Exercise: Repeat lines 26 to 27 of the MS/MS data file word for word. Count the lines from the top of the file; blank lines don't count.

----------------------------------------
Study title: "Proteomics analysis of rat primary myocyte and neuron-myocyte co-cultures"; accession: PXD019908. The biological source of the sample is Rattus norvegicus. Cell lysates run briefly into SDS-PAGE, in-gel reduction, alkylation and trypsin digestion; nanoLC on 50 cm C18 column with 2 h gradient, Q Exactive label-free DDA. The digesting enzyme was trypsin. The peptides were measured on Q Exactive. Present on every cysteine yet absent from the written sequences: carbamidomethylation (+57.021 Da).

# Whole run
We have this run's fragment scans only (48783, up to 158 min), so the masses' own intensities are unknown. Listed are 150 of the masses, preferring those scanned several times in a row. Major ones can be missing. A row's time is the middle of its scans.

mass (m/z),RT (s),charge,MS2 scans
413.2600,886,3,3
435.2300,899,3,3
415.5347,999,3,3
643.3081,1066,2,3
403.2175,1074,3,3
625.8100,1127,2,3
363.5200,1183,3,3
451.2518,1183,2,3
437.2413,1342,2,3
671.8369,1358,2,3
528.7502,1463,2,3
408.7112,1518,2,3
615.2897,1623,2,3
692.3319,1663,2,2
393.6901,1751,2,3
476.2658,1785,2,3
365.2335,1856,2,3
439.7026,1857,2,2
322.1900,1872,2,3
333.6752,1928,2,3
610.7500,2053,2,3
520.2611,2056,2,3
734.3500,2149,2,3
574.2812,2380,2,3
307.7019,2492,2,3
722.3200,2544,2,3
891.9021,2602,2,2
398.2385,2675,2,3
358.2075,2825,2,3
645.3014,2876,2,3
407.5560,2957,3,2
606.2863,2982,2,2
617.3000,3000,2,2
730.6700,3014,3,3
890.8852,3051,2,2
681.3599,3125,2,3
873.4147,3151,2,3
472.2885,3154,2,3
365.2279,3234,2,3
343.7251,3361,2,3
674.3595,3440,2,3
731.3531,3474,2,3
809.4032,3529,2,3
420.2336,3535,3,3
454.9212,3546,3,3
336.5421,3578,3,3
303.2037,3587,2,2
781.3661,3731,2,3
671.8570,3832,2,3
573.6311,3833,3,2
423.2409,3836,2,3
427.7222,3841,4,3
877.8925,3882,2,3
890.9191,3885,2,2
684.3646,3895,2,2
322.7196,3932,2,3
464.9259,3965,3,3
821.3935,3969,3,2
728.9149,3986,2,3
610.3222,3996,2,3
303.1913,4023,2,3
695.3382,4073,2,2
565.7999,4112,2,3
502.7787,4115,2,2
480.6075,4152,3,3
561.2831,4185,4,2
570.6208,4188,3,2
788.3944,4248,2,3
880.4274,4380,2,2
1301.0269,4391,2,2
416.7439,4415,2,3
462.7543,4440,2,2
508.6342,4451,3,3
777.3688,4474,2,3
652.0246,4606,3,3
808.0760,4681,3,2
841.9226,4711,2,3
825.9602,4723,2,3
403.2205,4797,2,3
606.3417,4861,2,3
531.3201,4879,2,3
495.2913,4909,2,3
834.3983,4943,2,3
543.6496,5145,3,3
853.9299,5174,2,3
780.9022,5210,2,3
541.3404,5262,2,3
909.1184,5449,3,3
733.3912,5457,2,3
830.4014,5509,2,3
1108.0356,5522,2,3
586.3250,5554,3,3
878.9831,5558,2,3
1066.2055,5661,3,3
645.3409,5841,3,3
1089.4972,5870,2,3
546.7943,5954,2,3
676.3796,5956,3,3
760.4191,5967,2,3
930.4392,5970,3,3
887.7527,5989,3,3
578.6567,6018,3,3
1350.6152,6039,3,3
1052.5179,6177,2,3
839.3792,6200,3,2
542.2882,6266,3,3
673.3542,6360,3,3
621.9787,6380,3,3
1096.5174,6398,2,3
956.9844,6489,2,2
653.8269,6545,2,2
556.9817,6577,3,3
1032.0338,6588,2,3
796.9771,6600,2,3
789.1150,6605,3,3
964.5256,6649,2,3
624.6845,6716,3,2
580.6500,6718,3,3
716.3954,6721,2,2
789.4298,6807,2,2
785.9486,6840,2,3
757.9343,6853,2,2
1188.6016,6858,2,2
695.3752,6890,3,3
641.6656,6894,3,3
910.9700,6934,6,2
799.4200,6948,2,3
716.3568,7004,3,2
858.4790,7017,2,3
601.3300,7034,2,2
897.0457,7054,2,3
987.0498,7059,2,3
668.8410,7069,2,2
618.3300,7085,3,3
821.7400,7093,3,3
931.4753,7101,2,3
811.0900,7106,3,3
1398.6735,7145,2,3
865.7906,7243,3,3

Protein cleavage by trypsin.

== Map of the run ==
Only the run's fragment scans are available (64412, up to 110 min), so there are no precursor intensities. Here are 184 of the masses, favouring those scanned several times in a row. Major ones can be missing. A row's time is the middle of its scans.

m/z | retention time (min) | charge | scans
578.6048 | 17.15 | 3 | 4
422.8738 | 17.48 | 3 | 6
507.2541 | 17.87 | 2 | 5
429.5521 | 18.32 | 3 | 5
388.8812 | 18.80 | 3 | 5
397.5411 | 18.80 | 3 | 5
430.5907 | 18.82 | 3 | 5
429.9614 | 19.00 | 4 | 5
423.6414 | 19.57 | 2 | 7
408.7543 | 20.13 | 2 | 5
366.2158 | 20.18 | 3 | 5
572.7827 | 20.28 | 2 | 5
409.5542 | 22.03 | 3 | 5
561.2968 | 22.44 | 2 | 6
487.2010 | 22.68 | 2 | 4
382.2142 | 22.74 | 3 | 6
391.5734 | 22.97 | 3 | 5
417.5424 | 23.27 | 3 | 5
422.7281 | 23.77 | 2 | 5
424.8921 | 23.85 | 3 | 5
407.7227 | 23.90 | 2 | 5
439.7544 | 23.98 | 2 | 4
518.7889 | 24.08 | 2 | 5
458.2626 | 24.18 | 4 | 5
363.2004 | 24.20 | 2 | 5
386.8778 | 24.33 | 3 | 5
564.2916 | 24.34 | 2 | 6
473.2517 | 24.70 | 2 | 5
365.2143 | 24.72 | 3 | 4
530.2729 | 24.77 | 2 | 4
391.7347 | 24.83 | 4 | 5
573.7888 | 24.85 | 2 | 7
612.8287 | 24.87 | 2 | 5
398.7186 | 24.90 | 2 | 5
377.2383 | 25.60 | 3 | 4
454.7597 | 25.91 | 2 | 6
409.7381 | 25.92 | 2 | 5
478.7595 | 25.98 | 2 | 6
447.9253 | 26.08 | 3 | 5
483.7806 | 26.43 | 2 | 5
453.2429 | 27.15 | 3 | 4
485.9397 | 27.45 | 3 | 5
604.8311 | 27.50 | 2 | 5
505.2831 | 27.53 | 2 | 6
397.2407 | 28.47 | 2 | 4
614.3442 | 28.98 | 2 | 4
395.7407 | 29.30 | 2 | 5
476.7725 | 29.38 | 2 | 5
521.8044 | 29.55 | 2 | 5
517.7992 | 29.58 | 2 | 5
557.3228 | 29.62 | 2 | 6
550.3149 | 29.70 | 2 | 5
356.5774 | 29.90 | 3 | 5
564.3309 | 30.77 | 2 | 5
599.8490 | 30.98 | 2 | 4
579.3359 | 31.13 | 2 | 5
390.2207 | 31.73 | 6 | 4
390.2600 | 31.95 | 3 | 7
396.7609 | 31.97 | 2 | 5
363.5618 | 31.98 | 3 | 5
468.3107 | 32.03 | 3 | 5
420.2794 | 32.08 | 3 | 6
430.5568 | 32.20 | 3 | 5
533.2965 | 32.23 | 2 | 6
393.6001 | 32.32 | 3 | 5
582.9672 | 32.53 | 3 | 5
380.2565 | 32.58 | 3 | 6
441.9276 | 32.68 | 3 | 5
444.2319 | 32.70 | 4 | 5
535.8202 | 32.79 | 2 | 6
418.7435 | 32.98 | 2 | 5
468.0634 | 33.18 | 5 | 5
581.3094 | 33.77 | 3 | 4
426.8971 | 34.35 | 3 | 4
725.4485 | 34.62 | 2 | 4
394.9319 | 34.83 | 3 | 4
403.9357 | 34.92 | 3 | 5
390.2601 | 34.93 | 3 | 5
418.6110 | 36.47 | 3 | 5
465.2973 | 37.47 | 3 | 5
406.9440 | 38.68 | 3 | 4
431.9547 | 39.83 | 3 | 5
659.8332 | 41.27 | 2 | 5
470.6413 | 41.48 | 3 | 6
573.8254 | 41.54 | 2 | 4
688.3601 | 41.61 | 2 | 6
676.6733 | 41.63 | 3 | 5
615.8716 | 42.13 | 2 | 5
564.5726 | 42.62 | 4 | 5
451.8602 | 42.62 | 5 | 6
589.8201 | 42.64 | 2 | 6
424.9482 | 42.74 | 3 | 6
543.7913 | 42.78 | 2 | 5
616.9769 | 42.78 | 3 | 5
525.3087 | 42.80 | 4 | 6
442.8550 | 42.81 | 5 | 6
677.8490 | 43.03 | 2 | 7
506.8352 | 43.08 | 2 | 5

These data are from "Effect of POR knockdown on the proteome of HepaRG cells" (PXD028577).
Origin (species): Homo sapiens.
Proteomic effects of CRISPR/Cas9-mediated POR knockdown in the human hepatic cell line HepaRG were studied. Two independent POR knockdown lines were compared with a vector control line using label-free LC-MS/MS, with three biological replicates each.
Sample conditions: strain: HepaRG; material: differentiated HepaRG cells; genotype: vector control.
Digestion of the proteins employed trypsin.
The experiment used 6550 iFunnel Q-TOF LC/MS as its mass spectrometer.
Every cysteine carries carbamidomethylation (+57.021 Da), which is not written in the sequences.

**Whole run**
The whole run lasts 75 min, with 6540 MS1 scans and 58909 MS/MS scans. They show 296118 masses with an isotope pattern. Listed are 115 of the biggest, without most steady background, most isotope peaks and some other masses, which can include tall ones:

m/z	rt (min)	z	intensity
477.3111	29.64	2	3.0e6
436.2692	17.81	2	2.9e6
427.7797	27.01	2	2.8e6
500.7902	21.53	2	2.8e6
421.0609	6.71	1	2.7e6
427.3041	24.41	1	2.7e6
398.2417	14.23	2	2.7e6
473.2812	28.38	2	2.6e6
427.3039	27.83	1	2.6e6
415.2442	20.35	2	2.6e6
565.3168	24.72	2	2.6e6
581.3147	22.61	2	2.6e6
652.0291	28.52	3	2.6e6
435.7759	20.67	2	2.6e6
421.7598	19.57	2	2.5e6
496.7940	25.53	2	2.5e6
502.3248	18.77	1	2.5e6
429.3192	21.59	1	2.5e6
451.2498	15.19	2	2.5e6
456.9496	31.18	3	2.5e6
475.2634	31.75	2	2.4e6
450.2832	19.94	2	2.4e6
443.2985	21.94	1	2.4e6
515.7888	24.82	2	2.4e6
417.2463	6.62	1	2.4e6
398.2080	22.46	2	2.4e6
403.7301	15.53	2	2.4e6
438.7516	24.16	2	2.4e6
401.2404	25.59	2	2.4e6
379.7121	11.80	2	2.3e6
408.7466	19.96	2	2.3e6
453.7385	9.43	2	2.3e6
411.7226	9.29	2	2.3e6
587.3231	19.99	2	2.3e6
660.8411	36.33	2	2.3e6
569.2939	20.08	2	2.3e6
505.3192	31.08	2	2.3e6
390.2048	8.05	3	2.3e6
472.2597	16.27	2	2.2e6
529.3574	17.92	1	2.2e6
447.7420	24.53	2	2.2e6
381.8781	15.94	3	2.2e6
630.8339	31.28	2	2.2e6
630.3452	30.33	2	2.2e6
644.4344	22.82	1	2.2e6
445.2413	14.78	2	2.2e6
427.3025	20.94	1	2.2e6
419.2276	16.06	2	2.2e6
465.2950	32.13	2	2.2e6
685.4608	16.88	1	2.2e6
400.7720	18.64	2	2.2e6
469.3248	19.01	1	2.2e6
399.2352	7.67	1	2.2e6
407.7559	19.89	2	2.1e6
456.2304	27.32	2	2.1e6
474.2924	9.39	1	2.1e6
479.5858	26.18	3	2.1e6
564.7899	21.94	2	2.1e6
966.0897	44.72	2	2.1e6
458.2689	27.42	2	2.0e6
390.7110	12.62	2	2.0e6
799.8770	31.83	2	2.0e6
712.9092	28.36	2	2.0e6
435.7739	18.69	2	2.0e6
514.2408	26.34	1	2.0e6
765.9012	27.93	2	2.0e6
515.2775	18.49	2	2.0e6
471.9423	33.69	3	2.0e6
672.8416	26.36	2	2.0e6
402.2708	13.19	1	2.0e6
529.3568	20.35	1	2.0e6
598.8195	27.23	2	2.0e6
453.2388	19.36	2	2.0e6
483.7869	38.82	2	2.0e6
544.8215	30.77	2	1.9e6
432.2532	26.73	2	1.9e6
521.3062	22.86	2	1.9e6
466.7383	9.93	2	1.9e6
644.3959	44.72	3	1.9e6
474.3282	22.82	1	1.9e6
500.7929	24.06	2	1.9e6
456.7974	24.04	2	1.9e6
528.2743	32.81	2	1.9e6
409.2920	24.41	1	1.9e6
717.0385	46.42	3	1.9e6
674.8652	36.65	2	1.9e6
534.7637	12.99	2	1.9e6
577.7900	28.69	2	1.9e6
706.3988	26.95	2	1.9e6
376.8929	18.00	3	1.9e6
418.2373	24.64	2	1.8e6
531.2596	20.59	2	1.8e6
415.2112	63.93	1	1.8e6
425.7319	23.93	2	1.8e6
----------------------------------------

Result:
520.2611,2056,2,3
734.3500,2149,2,3